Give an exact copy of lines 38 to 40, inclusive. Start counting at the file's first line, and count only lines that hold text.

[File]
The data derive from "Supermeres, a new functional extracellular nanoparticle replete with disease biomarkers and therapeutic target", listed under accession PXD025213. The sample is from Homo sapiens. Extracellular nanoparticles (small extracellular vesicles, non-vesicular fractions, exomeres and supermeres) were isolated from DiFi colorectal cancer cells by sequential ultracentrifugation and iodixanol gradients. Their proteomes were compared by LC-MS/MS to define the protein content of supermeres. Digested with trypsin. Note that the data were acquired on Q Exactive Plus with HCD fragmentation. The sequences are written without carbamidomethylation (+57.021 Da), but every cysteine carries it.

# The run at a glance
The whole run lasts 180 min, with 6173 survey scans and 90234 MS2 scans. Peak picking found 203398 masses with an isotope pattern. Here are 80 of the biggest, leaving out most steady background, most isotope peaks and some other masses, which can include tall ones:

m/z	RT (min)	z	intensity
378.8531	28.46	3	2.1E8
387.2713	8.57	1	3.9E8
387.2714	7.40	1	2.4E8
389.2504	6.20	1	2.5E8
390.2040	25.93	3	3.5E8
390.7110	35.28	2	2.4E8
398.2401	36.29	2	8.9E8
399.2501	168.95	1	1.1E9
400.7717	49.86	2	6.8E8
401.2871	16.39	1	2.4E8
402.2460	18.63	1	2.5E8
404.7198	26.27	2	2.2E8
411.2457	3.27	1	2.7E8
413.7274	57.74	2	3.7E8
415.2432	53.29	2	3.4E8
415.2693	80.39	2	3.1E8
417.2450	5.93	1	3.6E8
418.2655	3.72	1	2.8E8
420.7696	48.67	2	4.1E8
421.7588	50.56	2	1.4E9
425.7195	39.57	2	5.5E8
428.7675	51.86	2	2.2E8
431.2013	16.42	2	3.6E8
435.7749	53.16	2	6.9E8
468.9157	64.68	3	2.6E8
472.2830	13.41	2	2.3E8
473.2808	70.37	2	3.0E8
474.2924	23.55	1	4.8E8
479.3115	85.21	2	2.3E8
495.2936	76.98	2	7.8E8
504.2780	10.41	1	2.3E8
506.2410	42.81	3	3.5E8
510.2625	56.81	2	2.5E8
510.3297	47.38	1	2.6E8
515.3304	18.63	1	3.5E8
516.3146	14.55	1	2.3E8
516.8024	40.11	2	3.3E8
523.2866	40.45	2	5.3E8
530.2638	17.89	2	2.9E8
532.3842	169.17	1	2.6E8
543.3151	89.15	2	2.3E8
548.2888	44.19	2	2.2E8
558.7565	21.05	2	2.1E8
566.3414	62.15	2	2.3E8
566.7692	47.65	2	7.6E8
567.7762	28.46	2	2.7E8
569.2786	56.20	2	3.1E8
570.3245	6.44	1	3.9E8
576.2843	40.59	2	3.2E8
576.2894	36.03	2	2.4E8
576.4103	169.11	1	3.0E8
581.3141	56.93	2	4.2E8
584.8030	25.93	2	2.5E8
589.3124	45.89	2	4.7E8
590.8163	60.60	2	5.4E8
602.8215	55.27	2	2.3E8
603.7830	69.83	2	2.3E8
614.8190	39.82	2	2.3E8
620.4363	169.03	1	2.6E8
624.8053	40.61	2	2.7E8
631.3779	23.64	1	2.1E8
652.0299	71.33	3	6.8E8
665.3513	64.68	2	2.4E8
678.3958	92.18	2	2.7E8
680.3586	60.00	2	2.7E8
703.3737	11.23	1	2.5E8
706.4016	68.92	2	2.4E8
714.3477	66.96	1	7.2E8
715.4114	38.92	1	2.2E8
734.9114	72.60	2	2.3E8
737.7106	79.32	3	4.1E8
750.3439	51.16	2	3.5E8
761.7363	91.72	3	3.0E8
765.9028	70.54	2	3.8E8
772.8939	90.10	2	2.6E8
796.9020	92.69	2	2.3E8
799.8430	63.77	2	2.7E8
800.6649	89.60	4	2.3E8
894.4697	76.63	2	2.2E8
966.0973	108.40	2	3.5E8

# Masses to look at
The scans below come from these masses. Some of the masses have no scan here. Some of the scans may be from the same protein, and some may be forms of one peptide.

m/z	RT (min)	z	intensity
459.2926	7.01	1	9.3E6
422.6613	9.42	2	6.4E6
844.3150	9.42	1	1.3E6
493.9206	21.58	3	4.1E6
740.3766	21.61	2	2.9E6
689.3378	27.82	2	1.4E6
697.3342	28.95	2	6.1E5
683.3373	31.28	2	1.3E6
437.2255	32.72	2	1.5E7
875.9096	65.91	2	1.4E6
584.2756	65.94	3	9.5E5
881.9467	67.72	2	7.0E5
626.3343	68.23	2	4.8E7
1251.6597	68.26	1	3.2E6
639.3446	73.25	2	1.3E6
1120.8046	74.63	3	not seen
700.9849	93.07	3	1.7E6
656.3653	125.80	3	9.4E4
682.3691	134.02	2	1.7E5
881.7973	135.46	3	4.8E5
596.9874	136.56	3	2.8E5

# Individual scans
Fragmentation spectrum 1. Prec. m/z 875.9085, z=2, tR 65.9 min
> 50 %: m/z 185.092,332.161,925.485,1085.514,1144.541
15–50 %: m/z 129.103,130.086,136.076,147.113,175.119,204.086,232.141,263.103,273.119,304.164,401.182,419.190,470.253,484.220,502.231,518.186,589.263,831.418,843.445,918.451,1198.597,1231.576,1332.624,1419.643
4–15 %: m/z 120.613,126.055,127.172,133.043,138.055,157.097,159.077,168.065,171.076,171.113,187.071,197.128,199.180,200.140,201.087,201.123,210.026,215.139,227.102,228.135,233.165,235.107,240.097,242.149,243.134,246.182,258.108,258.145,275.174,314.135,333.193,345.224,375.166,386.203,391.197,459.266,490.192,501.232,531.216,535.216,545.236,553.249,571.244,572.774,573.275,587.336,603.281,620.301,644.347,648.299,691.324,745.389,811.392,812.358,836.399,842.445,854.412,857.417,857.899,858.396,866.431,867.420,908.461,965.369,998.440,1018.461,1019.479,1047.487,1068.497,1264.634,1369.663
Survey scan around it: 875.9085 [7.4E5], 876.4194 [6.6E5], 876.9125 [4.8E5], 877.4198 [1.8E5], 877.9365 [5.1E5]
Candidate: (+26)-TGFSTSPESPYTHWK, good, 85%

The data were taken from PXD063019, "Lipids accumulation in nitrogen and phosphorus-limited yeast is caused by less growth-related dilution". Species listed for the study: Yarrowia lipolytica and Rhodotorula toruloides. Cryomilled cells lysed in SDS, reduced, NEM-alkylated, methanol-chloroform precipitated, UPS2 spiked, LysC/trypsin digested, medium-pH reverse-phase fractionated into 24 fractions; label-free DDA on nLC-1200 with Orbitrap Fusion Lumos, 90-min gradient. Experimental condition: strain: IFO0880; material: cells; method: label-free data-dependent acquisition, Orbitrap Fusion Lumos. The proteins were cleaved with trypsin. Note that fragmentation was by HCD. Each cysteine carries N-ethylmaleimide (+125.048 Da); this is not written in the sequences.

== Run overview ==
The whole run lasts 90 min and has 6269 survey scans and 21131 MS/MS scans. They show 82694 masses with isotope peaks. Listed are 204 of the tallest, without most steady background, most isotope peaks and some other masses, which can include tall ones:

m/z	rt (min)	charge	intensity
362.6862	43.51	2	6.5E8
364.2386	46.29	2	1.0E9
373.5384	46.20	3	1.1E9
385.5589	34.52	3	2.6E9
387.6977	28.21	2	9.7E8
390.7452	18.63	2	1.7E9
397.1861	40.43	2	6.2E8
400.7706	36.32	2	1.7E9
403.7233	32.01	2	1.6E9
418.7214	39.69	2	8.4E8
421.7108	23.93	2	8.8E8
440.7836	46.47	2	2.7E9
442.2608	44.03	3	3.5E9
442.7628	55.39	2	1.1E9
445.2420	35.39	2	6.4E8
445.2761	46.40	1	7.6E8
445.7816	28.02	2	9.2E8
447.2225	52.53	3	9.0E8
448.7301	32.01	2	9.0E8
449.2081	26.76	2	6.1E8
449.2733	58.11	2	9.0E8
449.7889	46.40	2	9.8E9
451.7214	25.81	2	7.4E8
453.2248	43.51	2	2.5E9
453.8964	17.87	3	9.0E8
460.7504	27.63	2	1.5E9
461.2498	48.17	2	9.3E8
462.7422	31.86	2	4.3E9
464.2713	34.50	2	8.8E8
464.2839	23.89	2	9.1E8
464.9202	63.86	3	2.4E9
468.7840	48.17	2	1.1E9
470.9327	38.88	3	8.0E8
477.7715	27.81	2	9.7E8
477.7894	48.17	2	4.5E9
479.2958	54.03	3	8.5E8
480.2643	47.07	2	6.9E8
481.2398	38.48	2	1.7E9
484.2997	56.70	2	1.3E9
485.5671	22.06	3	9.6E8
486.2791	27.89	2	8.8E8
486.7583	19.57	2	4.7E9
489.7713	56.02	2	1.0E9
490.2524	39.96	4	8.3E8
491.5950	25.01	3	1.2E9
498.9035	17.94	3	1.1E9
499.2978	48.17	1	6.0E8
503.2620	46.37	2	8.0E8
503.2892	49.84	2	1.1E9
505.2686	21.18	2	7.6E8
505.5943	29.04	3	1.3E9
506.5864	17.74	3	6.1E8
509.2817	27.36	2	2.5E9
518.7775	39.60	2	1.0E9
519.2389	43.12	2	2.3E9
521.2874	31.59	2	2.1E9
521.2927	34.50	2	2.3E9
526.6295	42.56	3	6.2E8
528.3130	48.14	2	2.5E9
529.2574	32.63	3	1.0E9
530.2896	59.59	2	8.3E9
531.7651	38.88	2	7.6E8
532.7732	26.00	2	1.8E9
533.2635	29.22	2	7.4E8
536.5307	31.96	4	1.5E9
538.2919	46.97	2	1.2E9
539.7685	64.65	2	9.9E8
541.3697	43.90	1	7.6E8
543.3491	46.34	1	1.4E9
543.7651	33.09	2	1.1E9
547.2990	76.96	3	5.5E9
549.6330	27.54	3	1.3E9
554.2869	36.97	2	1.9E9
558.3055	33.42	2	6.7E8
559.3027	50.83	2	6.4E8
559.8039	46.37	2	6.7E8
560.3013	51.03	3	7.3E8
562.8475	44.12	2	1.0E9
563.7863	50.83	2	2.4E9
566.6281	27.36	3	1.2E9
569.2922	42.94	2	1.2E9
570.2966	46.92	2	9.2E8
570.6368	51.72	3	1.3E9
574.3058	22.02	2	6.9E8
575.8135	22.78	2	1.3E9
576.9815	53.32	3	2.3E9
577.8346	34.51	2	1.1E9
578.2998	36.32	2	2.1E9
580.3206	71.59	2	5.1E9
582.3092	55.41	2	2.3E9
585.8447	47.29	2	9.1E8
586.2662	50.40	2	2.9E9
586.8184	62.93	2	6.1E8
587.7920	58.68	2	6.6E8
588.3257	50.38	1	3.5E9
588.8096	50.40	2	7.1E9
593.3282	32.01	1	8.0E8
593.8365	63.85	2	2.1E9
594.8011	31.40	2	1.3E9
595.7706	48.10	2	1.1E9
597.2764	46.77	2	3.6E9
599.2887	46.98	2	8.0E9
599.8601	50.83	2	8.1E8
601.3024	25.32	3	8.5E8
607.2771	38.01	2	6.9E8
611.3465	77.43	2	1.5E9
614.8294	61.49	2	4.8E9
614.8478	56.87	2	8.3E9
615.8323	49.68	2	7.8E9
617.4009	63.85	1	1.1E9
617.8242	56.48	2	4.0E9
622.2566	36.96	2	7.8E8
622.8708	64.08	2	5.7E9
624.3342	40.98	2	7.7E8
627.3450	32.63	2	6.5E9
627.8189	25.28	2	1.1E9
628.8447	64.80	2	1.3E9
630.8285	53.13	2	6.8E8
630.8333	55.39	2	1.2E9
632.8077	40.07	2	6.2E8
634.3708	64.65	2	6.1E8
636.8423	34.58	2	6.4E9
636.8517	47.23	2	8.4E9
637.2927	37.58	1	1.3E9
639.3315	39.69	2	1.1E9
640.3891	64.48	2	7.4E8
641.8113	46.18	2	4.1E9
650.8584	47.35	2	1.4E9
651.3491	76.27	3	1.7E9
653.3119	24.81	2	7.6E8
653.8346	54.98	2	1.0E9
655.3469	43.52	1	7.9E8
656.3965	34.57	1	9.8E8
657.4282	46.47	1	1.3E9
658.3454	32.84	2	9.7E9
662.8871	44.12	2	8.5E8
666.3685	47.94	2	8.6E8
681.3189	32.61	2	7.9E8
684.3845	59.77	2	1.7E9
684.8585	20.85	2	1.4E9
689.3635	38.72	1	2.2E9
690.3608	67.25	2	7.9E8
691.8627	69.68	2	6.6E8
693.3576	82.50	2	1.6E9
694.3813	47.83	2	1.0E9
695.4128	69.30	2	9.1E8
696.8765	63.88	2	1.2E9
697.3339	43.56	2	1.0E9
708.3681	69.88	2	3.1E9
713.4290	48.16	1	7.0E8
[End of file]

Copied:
510.3297	47.38	1	2.6E8
515.3304	18.63	1	3.5E8
516.3146	14.55	1	2.3E8